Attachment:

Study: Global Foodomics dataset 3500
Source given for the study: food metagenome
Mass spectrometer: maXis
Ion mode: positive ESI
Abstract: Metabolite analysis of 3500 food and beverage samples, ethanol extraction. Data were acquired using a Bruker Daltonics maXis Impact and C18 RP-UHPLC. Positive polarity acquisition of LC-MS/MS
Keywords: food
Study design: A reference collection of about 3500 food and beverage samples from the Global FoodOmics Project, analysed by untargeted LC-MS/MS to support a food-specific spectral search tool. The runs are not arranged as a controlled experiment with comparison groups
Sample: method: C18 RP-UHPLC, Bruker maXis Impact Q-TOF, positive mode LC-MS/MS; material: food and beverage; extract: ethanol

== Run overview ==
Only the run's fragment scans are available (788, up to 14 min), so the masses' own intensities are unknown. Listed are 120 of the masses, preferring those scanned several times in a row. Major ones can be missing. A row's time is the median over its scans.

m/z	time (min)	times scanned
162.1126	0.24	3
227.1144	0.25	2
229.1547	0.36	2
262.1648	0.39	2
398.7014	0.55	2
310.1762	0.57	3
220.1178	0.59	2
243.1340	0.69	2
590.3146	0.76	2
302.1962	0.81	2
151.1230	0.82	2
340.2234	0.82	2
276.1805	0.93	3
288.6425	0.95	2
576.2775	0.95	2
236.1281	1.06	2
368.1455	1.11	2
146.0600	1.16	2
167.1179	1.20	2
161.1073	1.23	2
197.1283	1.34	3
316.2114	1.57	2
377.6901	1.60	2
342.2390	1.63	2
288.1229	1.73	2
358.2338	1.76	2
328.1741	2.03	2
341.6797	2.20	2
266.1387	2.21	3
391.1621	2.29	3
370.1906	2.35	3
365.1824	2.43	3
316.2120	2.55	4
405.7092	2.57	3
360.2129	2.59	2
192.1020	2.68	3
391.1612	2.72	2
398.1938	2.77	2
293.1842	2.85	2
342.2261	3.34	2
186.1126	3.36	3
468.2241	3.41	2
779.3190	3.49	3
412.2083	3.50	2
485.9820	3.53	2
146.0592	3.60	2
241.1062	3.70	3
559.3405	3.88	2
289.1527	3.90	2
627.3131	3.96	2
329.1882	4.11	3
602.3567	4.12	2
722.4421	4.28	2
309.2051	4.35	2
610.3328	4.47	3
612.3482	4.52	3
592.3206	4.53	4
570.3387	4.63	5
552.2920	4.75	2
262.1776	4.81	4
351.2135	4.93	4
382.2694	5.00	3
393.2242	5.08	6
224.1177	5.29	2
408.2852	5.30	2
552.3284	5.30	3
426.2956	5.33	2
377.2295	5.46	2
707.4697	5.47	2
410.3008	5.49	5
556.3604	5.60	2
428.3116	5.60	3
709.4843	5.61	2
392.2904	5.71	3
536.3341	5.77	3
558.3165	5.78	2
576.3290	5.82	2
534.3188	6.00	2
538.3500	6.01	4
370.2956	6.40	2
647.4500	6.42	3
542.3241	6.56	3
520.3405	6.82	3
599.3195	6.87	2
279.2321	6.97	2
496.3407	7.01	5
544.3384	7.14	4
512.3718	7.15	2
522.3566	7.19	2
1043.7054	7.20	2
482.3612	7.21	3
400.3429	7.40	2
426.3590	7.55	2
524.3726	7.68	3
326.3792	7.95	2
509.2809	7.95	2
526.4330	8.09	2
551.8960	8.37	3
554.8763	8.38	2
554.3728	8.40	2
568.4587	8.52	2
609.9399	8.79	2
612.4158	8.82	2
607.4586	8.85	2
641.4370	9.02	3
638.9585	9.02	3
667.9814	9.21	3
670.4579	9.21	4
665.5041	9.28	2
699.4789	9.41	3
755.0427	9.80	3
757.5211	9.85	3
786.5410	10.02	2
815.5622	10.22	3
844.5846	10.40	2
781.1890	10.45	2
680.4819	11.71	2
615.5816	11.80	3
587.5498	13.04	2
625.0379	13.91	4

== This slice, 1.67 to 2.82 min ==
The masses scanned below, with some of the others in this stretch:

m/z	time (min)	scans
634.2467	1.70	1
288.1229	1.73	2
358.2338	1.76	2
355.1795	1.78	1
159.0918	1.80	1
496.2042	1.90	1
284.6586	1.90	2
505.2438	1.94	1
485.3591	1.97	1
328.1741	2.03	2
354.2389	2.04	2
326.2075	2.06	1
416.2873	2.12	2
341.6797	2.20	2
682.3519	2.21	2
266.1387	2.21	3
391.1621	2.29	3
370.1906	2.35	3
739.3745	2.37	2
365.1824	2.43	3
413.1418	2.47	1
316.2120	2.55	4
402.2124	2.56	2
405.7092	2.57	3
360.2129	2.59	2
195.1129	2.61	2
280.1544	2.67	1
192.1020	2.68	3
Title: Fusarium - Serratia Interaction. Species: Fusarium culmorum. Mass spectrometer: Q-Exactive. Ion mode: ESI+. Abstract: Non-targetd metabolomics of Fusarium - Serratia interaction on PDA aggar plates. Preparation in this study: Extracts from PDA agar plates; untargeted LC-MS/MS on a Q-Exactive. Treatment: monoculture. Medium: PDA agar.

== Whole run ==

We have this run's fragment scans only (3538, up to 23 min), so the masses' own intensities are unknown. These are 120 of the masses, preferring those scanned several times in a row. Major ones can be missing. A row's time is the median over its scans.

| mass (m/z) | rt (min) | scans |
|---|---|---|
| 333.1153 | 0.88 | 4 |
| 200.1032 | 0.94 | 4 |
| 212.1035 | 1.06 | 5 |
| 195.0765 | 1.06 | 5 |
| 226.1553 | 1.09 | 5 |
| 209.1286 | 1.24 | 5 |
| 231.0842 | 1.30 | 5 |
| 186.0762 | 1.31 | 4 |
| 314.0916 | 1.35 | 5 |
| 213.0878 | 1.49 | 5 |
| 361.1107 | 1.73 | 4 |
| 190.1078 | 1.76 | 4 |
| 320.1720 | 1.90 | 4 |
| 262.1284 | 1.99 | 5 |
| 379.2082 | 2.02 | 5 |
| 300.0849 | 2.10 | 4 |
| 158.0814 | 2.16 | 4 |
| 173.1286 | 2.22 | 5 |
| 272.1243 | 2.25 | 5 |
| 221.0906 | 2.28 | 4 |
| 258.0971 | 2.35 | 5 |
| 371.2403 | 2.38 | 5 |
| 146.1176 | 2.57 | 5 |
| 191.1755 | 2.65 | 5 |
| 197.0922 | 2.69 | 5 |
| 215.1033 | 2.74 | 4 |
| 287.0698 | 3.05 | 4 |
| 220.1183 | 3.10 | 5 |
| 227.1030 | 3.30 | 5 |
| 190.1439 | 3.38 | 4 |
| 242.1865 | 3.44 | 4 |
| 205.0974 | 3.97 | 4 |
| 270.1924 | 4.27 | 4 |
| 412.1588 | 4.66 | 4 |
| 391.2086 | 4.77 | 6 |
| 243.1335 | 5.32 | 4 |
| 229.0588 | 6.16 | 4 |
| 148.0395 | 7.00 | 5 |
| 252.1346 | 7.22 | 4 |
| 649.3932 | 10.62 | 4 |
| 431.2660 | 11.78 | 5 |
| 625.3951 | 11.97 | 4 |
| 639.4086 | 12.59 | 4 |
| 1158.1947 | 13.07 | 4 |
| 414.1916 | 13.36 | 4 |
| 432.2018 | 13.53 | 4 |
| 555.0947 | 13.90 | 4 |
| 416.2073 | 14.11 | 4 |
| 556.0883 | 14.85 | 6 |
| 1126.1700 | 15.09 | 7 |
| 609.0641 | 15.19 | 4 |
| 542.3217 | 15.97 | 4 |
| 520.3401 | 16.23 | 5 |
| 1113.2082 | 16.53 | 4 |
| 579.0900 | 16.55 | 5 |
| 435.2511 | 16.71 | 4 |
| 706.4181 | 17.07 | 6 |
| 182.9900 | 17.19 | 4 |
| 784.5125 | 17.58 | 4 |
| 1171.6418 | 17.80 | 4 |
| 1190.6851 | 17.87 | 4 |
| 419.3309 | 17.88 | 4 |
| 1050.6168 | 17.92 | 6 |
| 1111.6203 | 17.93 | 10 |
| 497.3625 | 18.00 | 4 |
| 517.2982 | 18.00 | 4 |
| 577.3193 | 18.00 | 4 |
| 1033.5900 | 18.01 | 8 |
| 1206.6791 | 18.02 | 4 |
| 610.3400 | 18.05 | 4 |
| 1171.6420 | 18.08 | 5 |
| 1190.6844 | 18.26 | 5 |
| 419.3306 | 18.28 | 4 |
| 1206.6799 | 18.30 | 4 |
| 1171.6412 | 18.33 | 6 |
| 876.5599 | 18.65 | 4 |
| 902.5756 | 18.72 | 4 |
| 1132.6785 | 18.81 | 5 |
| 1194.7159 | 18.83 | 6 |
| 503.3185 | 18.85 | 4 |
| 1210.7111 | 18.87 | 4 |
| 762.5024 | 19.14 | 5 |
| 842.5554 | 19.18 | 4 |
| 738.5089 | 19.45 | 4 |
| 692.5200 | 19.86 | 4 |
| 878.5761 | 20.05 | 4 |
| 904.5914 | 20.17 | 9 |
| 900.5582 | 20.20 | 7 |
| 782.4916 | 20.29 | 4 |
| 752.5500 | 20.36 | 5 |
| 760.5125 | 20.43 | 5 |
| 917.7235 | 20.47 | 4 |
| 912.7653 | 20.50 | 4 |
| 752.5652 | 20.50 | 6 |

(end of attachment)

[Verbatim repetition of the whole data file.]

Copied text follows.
Study: Global Foodomics dataset 3500
Source given for the study: food metagenome
Mass spectrometer: maXis
Ion mode: positive ESI
Abstract: Metabolite analysis of 3500 food and beverage samples, ethanol extraction. Data were acquired using a Bruker Daltonics maXis Impact and C18 RP-UHPLC. Positive polarity acquisition of LC-MS/MS
Keywords: food
Study design: A reference collection of about 3500 food and beverage samples from the Global FoodOmics Project, analysed by untargeted LC-MS/MS to support a food-specific spectral search tool. The runs are not arranged as a controlled experiment with comparison groups
Sample: method: C18 RP-UHPLC, Bruker maXis Impact Q-TOF, positive mode LC-MS/MS; material: food and beverage; extract: ethanol

== Run overview ==
Only the run's fragment scans are available (788, up to 14 min), so the masses' own intensities are unknown. Listed are 120 of the masses, preferring those scanned several times in a row. Major ones can be missing. A row's time is the median over its scans.

m/z	time (min)	times scanned
162.1126	0.24	3
227.1144	0.25	2
229.1547	0.36	2
262.1648	0.39	2
398.7014	0.55	2
310.1762	0.57	3
220.1178	0.59	2
243.1340	0.69	2
590.3146	0.76	2
302.1962	0.81	2
151.1230	0.82	2
340.2234	0.82	2
276.1805	0.93	3
288.6425	0.95	2
576.2775	0.95	2
236.1281	1.06	2
368.1455	1.11	2
146.0600	1.16	2
167.1179	1.20	2
161.1073	1.23	2
197.1283	1.34	3
316.2114	1.57	2
377.6901	1.60	2
342.2390	1.63	2
288.1229	1.73	2
358.2338	1.76	2
328.1741	2.03	2
341.6797	2.20	2
266.1387	2.21	3
391.1621	2.29	3
370.1906	2.35	3
365.1824	2.43	3
316.2120	2.55	4
405.7092	2.57	3
360.2129	2.59	2
192.1020	2.68	3
391.1612	2.72	2
398.1938	2.77	2
293.1842	2.85	2
342.2261	3.34	2
186.1126	3.36	3
468.2241	3.41	2
779.3190	3.49	3
412.2083	3.50	2
485.9820	3.53	2
146.0592	3.60	2
241.1062	3.70	3
559.3405	3.88	2
289.1527	3.90	2
627.3131	3.96	2
329.1882	4.11	3
602.3567	4.12	2
722.4421	4.28	2
309.2051	4.35	2
610.3328	4.47	3
612.3482	4.52	3
592.3206	4.53	4
570.3387	4.63	5
552.2920	4.75	2
262.1776	4.81	4
351.2135	4.93	4
382.2694	5.00	3
393.2242	5.08	6
224.1177	5.29	2
408.2852	5.30	2
552.3284	5.30	3
426.2956	5.33	2
377.2295	5.46	2
707.4697	5.47	2
410.3008	5.49	5
556.3604	5.60	2
428.3116	5.60	3
709.4843	5.61	2
392.2904	5.71	3
536.3341	5.77	3
558.3165	5.78	2
576.3290	5.82	2
534.3188	6.00	2
538.3500	6.01	4
370.2956	6.40	2
647.4500	6.42	3
542.3241	6.56	3
520.3405	6.82	3
599.3195	6.87	2
279.2321	6.97	2
496.3407	7.01	5
544.3384	7.14	4
512.3718	7.15	2
522.3566	7.19	2
1043.7054	7.20	2
482.3612	7.21	3
400.3429	7.40	2
426.3590	7.55	2
524.3726	7.68	3
326.3792	7.95	2
509.2809	7.95	2
526.4330	8.09	2
551.8960	8.37	3
554.8763	8.38	2
554.3728	8.40	2
568.4587	8.52	2
609.9399	8.79	2
612.4158	8.82	2
607.4586	8.85	2
641.4370	9.02	3
638.9585	9.02	3
667.9814	9.21	3
670.4579	9.21	4
665.5041	9.28	2
699.4789	9.41	3
755.0427	9.80	3
757.5211	9.85	3
786.5410	10.02	2
815.5622	10.22	3
844.5846	10.40	2
781.1890	10.45	2
680.4819	11.71	2
615.5816	11.80	3
587.5498	13.04	2
625.0379	13.91	4

== This slice, 1.67 to 2.82 min ==
The masses scanned below, with some of the others in this stretch:

m/z	time (min)	scans
634.2467	1.70	1
288.1229	1.73	2
358.2338	1.76	2
355.1795	1.78	1
159.0918	1.80	1
496.2042	1.90	1
284.6586	1.90	2
505.2438	1.94	1
485.3591	1.97	1
328.1741	2.03	2
354.2389	2.04	2
326.2075	2.06	1
416.2873	2.12	2
341.6797	2.20	2
682.3519	2.21	2
266.1387	2.21	3
391.1621	2.29	3
370.1906	2.35	3
739.3745	2.37	2
365.1824	2.43	3
413.1418	2.47	1
316.2120	2.55	4
402.2124	2.56	2
405.7092	2.57	3
360.2129	2.59	2
195.1129	2.61	2
280.1544	2.67	1
192.1020	2.68	3
Title: Fusarium - Serratia Interaction. Species: Fusarium culmorum. Mass spectrometer: Q-Exactive. Ion mode: ESI+. Abstract: Non-targetd metabolomics of Fusarium - Serratia interaction on PDA aggar plates. Preparation in this study: Extracts from PDA agar plates; untargeted LC-MS/MS on a Q-Exactive. Treatment: monoculture. Medium: PDA agar.

== Whole run ==

We have this run's fragment scans only (3538, up to 23 min), so the masses' own intensities are unknown. These are 120 of the masses, preferring those scanned several times in a row. Major ones can be missing. A row's time is the median over its scans.

| mass (m/z) | rt (min) | scans |
|---|---|---|
| 333.1153 | 0.88 | 4 |
| 200.1032 | 0.94 | 4 |
| 212.1035 | 1.06 | 5 |
| 195.0765 | 1.06 | 5 |
| 226.1553 | 1.09 | 5 |
| 209.1286 | 1.24 | 5 |
| 231.0842 | 1.30 | 5 |
| 186.0762 | 1.31 | 4 |
| 314.0916 | 1.35 | 5 |
| 213.0878 | 1.49 | 5 |
| 361.1107 | 1.73 | 4 |
| 190.1078 | 1.76 | 4 |
| 320.1720 | 1.90 | 4 |
| 262.1284 | 1.99 | 5 |
| 379.2082 | 2.02 | 5 |
| 300.0849 | 2.10 | 4 |
| 158.0814 | 2.16 | 4 |
| 173.1286 | 2.22 | 5 |
| 272.1243 | 2.25 | 5 |
| 221.0906 | 2.28 | 4 |
| 258.0971 | 2.35 | 5 |
| 371.2403 | 2.38 | 5 |
| 146.1176 | 2.57 | 5 |
| 191.1755 | 2.65 | 5 |
| 197.0922 | 2.69 | 5 |
| 215.1033 | 2.74 | 4 |
| 287.0698 | 3.05 | 4 |
| 220.1183 | 3.10 | 5 |
| 227.1030 | 3.30 | 5 |
| 190.1439 | 3.38 | 4 |
| 242.1865 | 3.44 | 4 |
| 205.0974 | 3.97 | 4 |
| 270.1924 | 4.27 | 4 |
| 412.1588 | 4.66 | 4 |
| 391.2086 | 4.77 | 6 |
| 243.1335 | 5.32 | 4 |
| 229.0588 | 6.16 | 4 |
| 148.0395 | 7.00 | 5 |
| 252.1346 | 7.22 | 4 |
| 649.3932 | 10.62 | 4 |
| 431.2660 | 11.78 | 5 |
| 625.3951 | 11.97 | 4 |
| 639.4086 | 12.59 | 4 |
| 1158.1947 | 13.07 | 4 |
| 414.1916 | 13.36 | 4 |
| 432.2018 | 13.53 | 4 |
| 555.0947 | 13.90 | 4 |
| 416.2073 | 14.11 | 4 |
| 556.0883 | 14.85 | 6 |
| 1126.1700 | 15.09 | 7 |
| 609.0641 | 15.19 | 4 |
| 542.3217 | 15.97 | 4 |
| 520.3401 | 16.23 | 5 |
| 1113.2082 | 16.53 | 4 |
| 579.0900 | 16.55 | 5 |
| 435.2511 | 16.71 | 4 |
| 706.4181 | 17.07 | 6 |
| 182.9900 | 17.19 | 4 |
| 784.5125 | 17.58 | 4 |
| 1171.6418 | 17.80 | 4 |
| 1190.6851 | 17.87 | 4 |
| 419.3309 | 17.88 | 4 |
| 1050.6168 | 17.92 | 6 |
| 1111.6203 | 17.93 | 10 |
| 497.3625 | 18.00 | 4 |
| 517.2982 | 18.00 | 4 |
| 577.3193 | 18.00 | 4 |
| 1033.5900 | 18.01 | 8 |
| 1206.6791 | 18.02 | 4 |
| 610.3400 | 18.05 | 4 |
| 1171.6420 | 18.08 | 5 |
| 1190.6844 | 18.26 | 5 |
| 419.3306 | 18.28 | 4 |
| 1206.6799 | 18.30 | 4 |
| 1171.6412 | 18.33 | 6 |
| 876.5599 | 18.65 | 4 |
| 902.5756 | 18.72 | 4 |
| 1132.6785 | 18.81 | 5 |
| 1194.7159 | 18.83 | 6 |
| 503.3185 | 18.85 | 4 |
| 1210.7111 | 18.87 | 4 |
| 762.5024 | 19.14 | 5 |
| 842.5554 | 19.18 | 4 |
| 738.5089 | 19.45 | 4 |
| 692.5200 | 19.86 | 4 |
| 878.5761 | 20.05 | 4 |
| 904.5914 | 20.17 | 9 |
| 900.5582 | 20.20 | 7 |
| 782.4916 | 20.29 | 4 |
| 752.5500 | 20.36 | 5 |
| 760.5125 | 20.43 | 5 |
| 917.7235 | 20.47 | 4 |
| 912.7653 | 20.50 | 4 |
| 752.5652 | 20.50 | 6 |